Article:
19 June 2020
Concerning Coronavirus (COVID-19) and re-opening for funerals and private prayer
I am sure you may be aware that the Government recently gave permission for churches to re-open their buildings for private prayer and for funeral services.
Anecdotally, it seems that about a third of churches and cathedrals have been able to do that already, while the rest remain closed.
Here in West Malling and Offham, I have been working with our Churchwardens and our PCC, the church council, to work out what is best to do here. We have carefully read the Government guidance when it was eventually published and we’ve also poured over a variety of documents published by the Church of England and the Diocese of Rochester.
We have put together a plan on what needs to happen and put together a risk assessment. I want to say thank you to the various people in the two churches who have been helping me to do that.
Re-opening our buildings at this time is not simply a matter of propping open the front doors and letting people come and go as they please. In order to re-open, the buildings must be cleaned and then cleared of all hymn books, prayer books and other items you might usually touch. We also need to cordon off some pews and cordon off parts of pews to maintain a 2m physical distance. Hand-washing stations need to be set-up, floor markings and notices put in place. Much like you might see in one of the local supermarkets.
But unlike the supermarkets, we don’t have lots of paid staff to do this. We are already underway with doing all that’s required and we should complete these preparations in the next two weeks at the latest. Thank you to those who have offered to help already, we will be contacting you soon if we haven’t already done so.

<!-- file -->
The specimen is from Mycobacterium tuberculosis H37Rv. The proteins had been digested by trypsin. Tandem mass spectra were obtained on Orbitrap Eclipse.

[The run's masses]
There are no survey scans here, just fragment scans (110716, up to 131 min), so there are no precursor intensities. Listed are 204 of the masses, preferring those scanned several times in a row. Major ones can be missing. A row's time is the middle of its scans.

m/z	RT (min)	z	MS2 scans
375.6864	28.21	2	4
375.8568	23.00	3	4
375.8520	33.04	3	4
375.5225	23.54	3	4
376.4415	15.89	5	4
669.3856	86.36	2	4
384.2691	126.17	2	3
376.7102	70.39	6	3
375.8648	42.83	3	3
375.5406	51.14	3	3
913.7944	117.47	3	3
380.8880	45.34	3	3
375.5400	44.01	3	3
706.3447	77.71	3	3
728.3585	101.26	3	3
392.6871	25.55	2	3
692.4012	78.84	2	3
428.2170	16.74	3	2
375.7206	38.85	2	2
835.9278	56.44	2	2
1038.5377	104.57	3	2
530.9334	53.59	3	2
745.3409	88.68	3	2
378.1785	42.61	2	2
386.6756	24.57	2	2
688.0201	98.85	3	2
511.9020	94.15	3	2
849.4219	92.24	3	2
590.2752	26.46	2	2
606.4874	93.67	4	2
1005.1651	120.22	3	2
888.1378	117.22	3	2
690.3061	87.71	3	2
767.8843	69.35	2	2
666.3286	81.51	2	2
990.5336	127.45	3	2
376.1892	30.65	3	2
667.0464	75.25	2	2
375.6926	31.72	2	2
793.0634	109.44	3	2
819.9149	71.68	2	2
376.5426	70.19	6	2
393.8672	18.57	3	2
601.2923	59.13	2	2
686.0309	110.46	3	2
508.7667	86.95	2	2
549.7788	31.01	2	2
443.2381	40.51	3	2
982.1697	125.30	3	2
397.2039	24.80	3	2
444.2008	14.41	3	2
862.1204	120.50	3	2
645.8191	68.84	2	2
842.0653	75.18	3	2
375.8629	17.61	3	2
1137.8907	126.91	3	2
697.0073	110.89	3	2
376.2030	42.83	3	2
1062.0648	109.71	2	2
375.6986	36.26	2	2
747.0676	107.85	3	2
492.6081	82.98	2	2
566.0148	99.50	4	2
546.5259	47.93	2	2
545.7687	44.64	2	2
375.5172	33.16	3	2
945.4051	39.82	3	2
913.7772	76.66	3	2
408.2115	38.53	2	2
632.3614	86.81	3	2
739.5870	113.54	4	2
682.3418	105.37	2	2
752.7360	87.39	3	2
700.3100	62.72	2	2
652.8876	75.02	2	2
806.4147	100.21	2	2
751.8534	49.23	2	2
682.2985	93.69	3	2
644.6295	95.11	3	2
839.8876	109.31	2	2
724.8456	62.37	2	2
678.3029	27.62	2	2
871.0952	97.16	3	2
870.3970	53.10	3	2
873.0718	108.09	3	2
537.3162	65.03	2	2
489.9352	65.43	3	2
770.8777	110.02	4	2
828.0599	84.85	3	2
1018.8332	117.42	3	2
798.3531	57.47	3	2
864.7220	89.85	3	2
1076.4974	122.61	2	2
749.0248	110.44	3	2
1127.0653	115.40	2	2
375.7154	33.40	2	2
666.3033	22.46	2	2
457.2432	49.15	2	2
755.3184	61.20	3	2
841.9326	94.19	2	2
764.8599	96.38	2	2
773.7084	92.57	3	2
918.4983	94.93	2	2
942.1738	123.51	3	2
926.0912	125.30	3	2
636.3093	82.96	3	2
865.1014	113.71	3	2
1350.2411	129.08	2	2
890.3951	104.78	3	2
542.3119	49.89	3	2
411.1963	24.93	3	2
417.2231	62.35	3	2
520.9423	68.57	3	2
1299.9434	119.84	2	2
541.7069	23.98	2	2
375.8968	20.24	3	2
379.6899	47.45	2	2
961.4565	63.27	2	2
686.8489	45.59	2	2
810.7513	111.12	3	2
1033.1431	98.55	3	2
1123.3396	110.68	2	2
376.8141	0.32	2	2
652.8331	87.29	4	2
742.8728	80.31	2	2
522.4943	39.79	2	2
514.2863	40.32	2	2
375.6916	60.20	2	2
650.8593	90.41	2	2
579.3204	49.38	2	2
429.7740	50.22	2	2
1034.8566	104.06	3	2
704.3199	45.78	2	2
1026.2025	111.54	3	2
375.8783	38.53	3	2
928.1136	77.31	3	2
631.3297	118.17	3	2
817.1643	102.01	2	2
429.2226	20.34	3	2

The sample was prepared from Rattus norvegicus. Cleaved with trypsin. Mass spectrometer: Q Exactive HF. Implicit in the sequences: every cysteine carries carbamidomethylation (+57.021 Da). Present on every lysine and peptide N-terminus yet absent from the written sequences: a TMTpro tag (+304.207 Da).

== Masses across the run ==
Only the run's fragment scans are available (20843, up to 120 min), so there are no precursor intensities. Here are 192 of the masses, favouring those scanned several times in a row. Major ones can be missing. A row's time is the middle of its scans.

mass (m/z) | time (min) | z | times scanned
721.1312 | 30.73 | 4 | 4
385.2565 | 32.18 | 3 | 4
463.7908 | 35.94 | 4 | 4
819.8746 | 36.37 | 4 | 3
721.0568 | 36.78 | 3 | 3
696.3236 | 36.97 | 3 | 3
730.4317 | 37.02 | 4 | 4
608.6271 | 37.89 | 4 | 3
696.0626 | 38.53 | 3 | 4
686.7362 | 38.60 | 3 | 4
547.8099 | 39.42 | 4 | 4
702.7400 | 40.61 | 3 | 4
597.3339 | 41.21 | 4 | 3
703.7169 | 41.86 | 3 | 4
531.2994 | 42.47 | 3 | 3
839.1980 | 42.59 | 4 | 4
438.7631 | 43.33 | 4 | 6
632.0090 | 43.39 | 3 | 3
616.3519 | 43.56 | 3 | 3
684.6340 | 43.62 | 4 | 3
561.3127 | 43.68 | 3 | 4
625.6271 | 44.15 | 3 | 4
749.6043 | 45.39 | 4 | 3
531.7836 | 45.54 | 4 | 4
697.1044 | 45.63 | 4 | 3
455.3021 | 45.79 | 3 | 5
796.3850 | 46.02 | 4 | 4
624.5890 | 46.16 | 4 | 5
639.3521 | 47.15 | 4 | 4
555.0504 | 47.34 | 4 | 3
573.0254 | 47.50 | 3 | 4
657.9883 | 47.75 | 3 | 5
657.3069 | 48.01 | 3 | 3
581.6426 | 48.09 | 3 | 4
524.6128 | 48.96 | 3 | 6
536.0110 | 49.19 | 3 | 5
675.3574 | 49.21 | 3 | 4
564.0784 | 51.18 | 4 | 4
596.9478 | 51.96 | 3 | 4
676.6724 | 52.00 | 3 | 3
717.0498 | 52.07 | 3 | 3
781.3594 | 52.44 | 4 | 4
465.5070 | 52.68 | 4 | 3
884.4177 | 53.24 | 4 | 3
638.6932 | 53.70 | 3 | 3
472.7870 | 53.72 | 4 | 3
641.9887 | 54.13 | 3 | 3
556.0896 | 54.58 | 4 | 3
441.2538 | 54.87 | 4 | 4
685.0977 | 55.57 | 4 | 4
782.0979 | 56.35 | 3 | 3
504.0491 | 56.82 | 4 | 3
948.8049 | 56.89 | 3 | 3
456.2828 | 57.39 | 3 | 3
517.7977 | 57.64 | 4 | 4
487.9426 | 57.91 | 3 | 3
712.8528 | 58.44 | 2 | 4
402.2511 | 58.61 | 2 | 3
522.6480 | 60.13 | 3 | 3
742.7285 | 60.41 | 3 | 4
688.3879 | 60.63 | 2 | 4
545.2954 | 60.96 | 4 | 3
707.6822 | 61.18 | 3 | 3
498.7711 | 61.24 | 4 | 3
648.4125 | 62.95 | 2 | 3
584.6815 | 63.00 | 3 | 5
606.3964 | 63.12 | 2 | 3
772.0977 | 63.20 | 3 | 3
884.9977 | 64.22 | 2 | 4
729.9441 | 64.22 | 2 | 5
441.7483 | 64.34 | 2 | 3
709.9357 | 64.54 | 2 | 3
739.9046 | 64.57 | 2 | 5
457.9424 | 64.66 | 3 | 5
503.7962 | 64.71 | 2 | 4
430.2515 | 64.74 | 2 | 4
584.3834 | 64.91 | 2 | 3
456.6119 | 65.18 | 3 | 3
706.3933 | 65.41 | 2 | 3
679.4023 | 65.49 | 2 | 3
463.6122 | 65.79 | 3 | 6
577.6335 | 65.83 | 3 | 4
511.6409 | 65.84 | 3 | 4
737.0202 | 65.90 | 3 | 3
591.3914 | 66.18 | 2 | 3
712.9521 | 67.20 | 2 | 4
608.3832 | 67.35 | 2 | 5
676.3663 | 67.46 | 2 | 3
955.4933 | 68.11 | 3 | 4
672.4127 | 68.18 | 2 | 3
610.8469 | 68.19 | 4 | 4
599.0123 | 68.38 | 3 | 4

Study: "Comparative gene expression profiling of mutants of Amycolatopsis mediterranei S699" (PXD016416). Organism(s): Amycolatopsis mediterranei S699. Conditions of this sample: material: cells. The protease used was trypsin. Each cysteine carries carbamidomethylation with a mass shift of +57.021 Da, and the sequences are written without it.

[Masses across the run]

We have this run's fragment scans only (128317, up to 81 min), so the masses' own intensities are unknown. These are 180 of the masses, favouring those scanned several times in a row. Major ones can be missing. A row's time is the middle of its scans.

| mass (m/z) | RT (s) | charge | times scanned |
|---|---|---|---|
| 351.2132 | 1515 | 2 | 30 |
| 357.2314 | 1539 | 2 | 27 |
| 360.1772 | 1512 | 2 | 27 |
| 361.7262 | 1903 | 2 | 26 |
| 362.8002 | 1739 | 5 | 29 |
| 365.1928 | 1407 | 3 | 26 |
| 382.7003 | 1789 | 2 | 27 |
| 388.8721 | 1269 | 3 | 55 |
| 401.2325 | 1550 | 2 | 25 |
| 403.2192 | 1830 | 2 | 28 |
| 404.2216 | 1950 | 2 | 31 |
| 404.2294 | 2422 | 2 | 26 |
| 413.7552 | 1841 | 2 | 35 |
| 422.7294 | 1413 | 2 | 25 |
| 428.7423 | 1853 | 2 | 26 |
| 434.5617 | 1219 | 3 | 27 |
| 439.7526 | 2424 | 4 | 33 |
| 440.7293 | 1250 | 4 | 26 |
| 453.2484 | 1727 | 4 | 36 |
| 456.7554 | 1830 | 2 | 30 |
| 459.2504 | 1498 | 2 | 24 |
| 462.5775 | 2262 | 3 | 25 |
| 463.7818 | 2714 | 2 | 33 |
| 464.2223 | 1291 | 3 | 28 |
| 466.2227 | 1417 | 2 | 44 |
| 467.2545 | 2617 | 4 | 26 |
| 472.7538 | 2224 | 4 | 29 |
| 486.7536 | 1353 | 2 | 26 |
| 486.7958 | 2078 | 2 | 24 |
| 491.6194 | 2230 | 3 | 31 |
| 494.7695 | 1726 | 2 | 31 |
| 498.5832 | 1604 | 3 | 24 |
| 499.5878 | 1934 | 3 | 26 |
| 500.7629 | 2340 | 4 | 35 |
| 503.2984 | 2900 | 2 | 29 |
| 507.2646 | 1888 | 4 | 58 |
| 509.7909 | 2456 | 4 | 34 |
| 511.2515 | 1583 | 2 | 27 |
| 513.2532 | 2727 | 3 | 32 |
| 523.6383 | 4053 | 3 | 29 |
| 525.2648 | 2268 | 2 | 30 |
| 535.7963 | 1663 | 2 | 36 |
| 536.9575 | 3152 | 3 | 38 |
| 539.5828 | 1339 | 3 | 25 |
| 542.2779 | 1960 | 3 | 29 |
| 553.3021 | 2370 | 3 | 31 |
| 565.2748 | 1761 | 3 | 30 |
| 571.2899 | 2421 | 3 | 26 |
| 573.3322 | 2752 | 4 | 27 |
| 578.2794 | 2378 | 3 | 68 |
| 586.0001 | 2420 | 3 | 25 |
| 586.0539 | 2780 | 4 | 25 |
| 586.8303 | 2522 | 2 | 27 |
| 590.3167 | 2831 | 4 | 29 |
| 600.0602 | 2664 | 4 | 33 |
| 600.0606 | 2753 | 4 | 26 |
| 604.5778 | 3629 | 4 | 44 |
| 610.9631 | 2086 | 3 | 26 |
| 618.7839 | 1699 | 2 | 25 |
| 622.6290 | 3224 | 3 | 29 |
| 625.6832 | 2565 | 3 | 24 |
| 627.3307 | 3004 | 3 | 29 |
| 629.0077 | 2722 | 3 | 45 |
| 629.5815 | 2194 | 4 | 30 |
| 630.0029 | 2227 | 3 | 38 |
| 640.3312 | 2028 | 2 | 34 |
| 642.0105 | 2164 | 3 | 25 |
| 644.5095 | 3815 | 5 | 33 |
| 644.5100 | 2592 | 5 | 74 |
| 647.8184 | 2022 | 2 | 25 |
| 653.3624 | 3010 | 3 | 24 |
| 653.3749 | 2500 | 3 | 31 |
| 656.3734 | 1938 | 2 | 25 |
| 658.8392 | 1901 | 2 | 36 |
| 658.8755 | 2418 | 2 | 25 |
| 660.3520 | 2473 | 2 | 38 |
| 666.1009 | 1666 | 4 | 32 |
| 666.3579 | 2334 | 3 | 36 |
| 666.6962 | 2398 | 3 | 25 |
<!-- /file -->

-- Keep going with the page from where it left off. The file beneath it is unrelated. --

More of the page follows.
I am hoping that the buildings are ready by July the 5th.
But ready for what?
I have met with both West Malling and Offham PCCs this week to decide on our priorities. We have also polled our Electoral Roll for both churches to hear how those who attend our churches regularly were feeling.
Government have said we can only currently do funerals and private prayer. But those two things are not necessarily pulling in totally the same direction and they need different things.
In both churches, having discussed it with our leaders, we are agreed that our priority is to be able to re-open for funeral services in church. While we have had graveside burials regularly through the lockdown, the compassionate response for our wider community is to have the option ready for families of conducting a funeral in church.
As well as the various restrictions I’ve already described, we would have a maximum capacity that would still mean attendance is restricted. At Offham, we would only have room for five households. At West Malling, the number is fourteen households. But that’s still way off our usual capacities. But it’s a start.
Being able to handle a funeral safely is the first step on the road to other things and it’s a good first step. Not only does it offer compassion to grieving families, but generally people attending funerals know each other. They are often from the same households or bubbles. So there is less risk than opening in a way where lots of people from lots of disparate households come together like your average Sunday service.
If we can do funerals well, I anticipate weddings might be next. Although whether wedding couples want to change their plans and host small, restricted ceremonies will be up to them.
Gathering for Sunday worship still lies some way down the tracks and I’ll talk more about that and the challenges of that another day.